RNA expression

The relationship between genes’ copy number and mRNA expression varies across the genome. For a subset of genes, mostly housekeeping genes, the mRNA expression levels measured by transcriptome sequencing are mostly explained by underlying the genic regions’ genomic copy number. CNVkit can use this information to estimate coarse-grained copy number from RNA sequencing of a process-matched cohort of samples.

Samples are processed simultaneously as a cohort, and two additional input files are needed to complete the processing pipeline:

  • Gene info – a table of per-transcript and per-gene metadata exported from Ensembl BioMart. A snapshot of this file for the human transcriptome is bundled with CNVkit under data/ensembl-gene-info.hg38.tsv.
  • CNV-expression correlation coefficients – calculated per gene via the script cnv_expression_correlate.py included with CNVkit. A pre-calculated set of coefficients calculated on TCGA melanoma datasets, obtained from cBioPortal, is bundled with CNVkit under data/tcga-skcm.cnv-expr-corr.tsv.

With the above files, the RNA analysis can be run with either of the following commands:


Use like this:

cnvkit.py import-rna [ *_rsem.genes.results | *.txt ] \
    --gene-resource data/ensembl-gene-info.hg38.tsv \
    --correlations data/tcga-skcm.cnv-expr-corr.tsv \
    --output out-summary.tsv --output-dir out/

Each gene’s read counts and average transcript length are taken from the input file for each sample. Normalized, bias-corrected *.cnr files are written to --output-dir, and an optional summary table with all samples’ data is written to -output.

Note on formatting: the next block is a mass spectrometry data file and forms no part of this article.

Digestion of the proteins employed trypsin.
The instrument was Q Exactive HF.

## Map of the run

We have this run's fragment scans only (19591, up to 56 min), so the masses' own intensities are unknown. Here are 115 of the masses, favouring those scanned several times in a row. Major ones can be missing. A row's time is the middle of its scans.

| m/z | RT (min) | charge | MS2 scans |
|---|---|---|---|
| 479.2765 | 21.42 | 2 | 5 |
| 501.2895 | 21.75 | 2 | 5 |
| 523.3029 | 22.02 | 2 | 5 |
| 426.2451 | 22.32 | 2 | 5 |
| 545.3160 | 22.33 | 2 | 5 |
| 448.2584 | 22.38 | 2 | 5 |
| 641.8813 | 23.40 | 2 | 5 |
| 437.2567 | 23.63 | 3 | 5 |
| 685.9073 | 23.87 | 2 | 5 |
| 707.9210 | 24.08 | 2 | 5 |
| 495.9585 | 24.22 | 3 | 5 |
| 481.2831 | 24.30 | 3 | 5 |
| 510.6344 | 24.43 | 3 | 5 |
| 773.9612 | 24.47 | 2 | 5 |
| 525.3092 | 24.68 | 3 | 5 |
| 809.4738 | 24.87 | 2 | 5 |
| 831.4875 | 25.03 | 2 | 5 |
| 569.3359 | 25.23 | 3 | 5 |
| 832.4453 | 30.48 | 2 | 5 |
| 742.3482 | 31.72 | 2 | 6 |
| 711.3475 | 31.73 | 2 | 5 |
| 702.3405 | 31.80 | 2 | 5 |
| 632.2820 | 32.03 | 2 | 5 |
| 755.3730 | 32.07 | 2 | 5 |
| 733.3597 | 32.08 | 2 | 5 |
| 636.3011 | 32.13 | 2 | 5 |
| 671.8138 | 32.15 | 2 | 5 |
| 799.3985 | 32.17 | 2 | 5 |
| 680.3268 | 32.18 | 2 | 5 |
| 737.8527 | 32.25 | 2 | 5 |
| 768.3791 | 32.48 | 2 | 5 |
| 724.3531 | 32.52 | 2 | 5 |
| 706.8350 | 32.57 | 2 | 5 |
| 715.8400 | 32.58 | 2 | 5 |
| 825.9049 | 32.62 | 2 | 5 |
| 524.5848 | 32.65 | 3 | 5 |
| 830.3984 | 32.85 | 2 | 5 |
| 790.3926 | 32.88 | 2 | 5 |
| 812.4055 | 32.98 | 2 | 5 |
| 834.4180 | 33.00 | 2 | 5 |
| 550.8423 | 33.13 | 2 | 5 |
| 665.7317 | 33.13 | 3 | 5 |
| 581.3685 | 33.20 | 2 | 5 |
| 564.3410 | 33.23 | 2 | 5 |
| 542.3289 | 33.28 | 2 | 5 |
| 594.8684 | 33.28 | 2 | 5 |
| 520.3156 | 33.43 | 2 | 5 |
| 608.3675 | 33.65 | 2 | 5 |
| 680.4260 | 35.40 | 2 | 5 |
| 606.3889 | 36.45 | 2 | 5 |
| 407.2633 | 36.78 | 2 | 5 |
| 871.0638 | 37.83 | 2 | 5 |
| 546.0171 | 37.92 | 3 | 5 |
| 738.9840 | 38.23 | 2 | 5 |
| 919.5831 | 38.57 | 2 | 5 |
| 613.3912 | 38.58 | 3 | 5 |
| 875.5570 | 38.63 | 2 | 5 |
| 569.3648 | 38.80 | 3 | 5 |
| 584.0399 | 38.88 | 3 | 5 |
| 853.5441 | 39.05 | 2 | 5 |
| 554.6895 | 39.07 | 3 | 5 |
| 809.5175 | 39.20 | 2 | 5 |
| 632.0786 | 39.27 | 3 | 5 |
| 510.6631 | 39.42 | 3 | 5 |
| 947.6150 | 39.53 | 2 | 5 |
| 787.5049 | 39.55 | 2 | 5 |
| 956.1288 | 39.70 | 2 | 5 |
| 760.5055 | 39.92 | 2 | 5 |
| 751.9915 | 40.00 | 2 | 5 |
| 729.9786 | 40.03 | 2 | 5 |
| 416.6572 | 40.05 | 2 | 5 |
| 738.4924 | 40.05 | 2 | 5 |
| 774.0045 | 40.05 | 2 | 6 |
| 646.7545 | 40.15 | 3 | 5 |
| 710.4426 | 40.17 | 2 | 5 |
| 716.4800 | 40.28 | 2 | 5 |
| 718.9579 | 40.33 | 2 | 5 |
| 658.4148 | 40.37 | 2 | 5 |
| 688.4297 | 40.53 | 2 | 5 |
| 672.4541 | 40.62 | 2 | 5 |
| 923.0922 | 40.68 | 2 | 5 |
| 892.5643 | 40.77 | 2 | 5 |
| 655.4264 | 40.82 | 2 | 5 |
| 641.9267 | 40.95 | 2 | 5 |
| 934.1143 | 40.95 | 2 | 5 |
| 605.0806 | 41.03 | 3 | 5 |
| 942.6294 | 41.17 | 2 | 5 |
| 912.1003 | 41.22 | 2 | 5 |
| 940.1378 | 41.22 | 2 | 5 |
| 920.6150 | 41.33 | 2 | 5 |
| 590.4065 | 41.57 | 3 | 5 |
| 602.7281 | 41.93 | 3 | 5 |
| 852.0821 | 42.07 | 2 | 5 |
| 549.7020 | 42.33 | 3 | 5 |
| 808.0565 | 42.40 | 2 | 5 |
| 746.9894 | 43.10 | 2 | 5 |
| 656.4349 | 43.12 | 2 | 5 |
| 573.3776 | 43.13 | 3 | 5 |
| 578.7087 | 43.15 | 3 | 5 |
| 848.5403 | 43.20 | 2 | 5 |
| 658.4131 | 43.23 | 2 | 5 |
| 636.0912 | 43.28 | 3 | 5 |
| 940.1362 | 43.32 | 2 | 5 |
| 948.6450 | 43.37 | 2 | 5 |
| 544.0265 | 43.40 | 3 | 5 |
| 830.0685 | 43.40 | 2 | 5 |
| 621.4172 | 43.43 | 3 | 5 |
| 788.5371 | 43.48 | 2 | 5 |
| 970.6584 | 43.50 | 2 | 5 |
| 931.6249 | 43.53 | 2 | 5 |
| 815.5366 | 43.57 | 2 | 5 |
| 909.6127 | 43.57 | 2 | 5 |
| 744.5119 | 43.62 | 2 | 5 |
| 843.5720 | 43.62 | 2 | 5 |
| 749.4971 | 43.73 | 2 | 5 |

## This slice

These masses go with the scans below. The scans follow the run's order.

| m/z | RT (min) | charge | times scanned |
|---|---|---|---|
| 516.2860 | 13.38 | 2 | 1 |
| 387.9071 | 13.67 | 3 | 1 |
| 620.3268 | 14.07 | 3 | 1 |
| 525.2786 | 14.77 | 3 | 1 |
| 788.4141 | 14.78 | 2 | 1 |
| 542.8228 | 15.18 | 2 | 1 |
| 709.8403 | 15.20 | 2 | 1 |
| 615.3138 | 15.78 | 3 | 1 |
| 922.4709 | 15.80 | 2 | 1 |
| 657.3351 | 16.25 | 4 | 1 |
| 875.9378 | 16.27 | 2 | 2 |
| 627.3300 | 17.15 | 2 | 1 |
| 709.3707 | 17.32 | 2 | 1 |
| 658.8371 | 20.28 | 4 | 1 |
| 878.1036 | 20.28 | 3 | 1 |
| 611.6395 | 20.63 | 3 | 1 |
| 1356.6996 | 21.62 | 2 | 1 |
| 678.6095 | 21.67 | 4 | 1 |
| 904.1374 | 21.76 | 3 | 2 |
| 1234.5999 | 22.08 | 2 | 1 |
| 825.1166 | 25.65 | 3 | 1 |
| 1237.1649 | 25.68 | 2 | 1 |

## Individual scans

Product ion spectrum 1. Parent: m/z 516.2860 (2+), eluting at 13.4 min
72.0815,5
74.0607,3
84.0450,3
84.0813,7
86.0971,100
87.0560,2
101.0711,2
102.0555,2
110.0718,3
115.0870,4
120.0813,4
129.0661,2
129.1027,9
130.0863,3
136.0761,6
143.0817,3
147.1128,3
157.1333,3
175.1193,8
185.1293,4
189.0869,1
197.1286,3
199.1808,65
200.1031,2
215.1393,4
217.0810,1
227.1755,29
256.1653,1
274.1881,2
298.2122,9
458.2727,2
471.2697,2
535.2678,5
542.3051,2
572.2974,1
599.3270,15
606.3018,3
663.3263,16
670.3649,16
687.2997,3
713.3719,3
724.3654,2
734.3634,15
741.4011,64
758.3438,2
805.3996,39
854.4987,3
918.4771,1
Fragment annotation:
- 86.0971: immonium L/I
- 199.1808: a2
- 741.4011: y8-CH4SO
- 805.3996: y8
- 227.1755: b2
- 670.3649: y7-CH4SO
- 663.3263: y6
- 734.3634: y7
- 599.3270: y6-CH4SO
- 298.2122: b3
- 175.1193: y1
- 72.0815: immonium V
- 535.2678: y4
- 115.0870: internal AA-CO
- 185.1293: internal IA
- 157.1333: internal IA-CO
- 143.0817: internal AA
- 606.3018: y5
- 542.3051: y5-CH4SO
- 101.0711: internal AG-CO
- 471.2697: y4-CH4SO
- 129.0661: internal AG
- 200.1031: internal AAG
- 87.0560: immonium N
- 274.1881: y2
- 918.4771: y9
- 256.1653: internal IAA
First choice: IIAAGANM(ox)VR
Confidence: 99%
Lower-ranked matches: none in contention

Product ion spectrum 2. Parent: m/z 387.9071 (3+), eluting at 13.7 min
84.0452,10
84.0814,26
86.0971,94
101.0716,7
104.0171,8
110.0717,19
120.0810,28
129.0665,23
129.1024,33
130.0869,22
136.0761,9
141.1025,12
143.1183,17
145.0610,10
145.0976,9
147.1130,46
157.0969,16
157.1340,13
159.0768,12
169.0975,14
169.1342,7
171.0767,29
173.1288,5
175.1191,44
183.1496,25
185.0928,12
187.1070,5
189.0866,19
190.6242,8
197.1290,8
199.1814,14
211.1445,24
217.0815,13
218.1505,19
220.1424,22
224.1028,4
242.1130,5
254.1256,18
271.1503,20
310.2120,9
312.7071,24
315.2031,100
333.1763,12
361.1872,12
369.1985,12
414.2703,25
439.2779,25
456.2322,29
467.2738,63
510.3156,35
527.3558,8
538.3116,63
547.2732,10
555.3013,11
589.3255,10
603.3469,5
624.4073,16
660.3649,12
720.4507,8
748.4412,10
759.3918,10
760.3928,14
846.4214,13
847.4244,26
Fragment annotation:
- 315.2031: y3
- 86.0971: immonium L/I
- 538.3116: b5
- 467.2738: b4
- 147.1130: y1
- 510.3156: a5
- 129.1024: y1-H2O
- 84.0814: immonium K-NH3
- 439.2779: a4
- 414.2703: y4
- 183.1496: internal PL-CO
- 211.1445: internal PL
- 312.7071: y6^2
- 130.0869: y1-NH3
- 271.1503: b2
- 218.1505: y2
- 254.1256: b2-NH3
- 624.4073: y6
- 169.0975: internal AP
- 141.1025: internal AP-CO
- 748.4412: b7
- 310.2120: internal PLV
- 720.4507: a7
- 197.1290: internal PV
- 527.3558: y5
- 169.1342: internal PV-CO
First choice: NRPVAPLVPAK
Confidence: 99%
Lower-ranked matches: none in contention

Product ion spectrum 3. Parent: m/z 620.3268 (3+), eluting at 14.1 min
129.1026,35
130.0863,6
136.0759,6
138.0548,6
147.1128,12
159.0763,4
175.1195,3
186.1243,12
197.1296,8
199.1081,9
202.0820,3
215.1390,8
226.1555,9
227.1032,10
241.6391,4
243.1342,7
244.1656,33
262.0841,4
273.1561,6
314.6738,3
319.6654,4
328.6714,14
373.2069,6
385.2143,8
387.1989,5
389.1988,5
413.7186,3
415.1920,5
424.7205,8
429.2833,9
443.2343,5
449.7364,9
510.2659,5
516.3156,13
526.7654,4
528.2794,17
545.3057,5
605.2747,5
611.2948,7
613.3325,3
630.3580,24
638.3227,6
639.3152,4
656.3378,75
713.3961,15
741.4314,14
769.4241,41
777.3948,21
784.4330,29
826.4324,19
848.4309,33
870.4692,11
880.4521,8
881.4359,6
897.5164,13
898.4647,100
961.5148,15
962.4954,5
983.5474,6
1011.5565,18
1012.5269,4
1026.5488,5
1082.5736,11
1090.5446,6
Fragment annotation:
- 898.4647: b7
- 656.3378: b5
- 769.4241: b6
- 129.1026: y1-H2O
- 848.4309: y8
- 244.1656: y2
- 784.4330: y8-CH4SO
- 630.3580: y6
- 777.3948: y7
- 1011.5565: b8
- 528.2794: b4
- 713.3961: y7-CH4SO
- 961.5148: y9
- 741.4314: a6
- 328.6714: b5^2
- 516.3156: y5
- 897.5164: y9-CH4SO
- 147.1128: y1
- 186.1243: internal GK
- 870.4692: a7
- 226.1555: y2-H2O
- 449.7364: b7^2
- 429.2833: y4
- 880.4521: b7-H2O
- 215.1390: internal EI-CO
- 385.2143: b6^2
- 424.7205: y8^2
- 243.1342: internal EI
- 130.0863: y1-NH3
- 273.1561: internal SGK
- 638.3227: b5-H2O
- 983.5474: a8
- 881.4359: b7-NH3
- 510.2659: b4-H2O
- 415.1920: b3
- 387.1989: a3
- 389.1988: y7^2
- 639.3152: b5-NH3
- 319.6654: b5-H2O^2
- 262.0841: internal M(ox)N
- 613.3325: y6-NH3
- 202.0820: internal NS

Input file sources:

  • RSEM: The third-party RNA quantification program RSEM produces *_rsem.genes.results output files that can be used as input to the import-rna command.
  • Gene counts: Alternatively, the gene Ensembl IDs and per-gene read counts can be read from a simple 2-column, tab-delimited file. This format is used by TCGA level 2 RNA expression data. You can also create the equivalent on your own from the output of another RNA quantification tool like Salmon or Kallisto.


The output *.cnr files can be used with CNVkit’s segment, scatter, and other commands similarly to the *.cnr files generated from DNA sequencing data. Each gene is represented by a single bin, and bins may be overlapping or even nested.

The cbs segmentation method performs reasonably well to produce a coarse-grained segmentation of the file. The hmm segmentation method also does well.

When using the scatter command to plot these files, note that the bin (gene-level) weights are particularly important, and are visually represented by circle size. A smoothed trendline (-t/--trend) can be helpful to supplement the coarse-grained segmentation.


  • Input samples should be process-matched and ideally of the same source tissue type. The DNA source for each sample can be single cells or bulk tissue.
  • The cohort size should be at least 5, preferably at least 10, samples.
  • The --correlations input is not required but is strongly recommended. The TCGA melanoma cohort correlations can be used for analysis of any tissue type, not just neoplastic melanocytes. However, best results will usually be achieved with a correlations table specific to the test cohort. The script cnv_expression_correlate.py generates this table from input tables of per-gene and per-sample copy number and expression levels, typically retrieved from cBioPortal for TCGA cancer-specific cohorts.